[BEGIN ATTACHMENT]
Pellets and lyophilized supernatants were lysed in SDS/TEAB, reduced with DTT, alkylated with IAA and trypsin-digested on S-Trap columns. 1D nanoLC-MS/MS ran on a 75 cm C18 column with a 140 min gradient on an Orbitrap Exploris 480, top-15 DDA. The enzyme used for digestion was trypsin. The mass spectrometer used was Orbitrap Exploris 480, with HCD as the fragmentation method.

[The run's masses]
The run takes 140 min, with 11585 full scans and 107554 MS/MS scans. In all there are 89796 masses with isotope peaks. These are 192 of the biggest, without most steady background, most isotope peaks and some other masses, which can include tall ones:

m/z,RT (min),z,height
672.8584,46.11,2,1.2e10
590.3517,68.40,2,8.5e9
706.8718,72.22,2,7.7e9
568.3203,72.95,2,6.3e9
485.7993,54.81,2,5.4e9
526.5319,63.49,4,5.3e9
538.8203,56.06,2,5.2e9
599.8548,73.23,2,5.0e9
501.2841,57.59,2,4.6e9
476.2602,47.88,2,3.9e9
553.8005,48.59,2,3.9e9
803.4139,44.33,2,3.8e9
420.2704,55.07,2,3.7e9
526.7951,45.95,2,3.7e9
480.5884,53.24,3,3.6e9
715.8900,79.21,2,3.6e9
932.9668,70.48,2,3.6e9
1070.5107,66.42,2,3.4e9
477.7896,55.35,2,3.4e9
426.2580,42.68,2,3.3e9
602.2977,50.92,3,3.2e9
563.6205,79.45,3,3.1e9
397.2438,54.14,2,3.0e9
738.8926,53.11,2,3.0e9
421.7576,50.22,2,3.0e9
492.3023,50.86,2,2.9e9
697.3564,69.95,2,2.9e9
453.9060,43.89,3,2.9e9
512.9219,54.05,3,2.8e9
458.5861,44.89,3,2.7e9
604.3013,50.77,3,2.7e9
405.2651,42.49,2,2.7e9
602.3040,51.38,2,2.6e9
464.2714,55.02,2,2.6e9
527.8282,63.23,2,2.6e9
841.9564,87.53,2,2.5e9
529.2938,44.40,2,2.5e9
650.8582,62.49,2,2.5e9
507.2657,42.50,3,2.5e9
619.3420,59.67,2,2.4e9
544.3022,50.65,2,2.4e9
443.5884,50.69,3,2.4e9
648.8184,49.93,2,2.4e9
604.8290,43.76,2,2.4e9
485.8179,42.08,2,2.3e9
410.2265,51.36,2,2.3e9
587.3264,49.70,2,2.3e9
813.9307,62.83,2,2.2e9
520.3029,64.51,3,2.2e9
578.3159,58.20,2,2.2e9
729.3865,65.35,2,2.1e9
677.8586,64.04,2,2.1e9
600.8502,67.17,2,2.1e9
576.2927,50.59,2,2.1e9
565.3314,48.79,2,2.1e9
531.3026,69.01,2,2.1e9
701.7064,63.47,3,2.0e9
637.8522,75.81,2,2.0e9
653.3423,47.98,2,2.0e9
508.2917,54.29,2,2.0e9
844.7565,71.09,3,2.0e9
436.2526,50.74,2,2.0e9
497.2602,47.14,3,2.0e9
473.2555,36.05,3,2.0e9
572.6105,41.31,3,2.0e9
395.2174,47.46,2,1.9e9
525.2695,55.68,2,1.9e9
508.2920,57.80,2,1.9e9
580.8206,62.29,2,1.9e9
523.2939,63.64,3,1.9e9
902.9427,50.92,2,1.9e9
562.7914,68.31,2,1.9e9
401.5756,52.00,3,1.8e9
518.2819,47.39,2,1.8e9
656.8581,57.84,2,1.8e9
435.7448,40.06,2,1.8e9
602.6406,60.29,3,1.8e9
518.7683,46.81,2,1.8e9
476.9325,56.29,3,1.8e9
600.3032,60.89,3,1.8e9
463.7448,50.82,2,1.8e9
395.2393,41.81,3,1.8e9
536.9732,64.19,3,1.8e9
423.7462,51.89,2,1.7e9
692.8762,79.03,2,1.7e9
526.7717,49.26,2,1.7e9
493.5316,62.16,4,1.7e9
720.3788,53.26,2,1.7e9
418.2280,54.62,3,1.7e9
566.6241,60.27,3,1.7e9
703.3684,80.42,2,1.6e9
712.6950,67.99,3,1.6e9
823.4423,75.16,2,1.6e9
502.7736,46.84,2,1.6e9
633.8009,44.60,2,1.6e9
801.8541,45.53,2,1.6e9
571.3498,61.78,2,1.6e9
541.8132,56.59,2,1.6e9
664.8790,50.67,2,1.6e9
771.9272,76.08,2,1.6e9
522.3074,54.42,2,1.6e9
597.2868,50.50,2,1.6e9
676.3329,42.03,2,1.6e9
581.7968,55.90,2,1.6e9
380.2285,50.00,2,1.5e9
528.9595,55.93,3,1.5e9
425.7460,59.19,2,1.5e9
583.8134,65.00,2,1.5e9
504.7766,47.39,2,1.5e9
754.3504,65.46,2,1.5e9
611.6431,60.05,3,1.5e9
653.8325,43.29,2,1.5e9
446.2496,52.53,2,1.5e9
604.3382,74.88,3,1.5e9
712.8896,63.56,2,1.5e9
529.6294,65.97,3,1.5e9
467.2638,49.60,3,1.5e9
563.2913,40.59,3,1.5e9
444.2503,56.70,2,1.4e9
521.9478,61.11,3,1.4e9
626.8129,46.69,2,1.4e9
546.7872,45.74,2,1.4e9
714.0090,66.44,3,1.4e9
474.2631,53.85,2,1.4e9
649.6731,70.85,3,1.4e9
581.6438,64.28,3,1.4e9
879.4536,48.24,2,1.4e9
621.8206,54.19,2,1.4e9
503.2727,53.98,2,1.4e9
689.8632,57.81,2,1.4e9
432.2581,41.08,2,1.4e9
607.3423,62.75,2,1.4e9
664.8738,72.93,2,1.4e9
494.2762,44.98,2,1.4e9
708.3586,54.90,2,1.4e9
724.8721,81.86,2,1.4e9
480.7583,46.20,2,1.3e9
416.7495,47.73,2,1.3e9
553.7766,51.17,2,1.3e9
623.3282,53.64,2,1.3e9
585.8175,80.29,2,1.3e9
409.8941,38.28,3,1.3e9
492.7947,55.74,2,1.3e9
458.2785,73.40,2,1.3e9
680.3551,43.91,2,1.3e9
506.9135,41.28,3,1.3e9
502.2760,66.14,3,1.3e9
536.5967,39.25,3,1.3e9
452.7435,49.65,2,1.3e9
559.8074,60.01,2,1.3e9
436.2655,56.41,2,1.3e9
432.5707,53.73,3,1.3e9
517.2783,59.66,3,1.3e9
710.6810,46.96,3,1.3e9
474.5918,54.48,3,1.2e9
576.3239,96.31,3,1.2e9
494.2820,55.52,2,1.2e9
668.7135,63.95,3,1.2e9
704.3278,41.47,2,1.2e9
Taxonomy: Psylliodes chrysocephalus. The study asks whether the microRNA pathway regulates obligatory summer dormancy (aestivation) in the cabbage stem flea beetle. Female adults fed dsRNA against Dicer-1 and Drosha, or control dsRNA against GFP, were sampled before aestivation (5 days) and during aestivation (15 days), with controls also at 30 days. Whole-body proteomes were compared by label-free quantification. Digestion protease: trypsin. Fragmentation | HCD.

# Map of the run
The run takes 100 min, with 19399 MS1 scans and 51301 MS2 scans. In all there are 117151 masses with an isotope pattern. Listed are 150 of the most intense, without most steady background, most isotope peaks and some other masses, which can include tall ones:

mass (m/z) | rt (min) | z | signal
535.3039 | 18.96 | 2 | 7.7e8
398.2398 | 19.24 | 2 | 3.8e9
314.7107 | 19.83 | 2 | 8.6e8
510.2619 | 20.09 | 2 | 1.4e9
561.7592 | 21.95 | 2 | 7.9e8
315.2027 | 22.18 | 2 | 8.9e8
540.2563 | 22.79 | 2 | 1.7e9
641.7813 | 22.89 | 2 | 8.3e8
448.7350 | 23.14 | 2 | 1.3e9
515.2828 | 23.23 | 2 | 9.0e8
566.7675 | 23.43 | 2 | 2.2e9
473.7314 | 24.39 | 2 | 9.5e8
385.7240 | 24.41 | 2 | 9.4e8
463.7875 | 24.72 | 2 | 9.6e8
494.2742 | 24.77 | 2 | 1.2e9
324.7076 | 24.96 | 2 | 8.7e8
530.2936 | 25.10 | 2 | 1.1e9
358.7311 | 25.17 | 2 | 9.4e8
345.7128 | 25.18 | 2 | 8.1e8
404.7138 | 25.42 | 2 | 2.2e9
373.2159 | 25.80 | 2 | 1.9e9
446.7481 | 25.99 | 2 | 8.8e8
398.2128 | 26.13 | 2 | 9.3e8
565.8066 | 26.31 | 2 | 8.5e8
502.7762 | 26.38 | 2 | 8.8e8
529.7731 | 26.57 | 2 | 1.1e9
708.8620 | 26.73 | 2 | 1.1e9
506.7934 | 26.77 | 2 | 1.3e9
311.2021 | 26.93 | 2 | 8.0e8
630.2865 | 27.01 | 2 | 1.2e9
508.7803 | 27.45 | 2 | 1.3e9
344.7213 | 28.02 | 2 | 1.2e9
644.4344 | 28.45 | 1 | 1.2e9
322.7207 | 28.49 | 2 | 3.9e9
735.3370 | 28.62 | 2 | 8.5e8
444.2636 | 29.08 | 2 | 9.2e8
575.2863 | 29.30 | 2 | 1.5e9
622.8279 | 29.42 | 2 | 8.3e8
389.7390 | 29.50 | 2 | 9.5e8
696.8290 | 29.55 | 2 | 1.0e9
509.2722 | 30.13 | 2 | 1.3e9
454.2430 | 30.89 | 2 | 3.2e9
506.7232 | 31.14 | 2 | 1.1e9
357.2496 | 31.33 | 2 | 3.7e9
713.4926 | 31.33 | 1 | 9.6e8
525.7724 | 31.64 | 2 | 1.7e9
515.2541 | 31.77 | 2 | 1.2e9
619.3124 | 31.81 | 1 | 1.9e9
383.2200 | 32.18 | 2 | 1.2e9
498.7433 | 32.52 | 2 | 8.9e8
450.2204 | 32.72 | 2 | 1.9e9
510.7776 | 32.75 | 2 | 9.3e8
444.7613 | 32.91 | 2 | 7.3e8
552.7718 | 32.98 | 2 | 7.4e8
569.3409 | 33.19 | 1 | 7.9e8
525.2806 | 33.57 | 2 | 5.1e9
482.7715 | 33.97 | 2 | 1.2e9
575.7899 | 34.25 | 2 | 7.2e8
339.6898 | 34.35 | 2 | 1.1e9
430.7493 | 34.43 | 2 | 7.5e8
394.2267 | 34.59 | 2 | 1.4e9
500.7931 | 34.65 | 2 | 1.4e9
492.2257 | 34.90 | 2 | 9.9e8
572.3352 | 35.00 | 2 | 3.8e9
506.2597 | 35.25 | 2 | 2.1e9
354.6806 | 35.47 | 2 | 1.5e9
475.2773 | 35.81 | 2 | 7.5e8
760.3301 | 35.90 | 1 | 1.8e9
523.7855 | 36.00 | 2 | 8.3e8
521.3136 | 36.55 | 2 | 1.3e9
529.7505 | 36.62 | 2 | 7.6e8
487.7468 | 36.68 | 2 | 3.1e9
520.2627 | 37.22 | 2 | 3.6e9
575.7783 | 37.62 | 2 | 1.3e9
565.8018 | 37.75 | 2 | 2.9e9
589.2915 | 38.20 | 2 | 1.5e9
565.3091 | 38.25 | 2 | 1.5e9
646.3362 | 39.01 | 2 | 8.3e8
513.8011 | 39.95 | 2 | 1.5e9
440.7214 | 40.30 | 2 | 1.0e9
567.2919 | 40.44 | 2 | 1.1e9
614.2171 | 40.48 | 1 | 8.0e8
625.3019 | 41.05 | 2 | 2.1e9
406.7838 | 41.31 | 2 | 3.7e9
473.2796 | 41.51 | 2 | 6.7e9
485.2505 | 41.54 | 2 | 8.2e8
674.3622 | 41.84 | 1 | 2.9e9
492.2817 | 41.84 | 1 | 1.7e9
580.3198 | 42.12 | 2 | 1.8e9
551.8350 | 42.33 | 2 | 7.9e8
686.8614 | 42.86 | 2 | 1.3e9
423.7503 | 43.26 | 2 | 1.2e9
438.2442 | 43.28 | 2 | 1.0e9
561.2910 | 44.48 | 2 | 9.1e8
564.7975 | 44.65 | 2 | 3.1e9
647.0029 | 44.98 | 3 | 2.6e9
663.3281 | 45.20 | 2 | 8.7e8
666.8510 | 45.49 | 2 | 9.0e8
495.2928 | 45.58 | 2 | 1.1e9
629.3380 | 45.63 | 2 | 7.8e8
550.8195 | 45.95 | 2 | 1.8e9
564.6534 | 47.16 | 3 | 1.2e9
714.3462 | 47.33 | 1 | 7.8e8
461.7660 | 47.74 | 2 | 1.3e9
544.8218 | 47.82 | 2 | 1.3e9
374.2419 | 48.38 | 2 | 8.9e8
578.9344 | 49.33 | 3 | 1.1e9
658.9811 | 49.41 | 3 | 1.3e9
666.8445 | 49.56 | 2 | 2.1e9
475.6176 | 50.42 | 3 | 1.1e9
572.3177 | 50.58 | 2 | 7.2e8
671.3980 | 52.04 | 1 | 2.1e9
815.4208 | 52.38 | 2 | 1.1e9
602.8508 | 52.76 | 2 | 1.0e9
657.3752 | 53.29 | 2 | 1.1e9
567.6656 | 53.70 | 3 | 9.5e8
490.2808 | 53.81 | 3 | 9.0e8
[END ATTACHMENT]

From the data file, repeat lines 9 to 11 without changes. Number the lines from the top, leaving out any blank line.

485.7993,54.81,2,5.4e9
526.5319,63.49,4,5.3e9
538.8203,56.06,2,5.2e9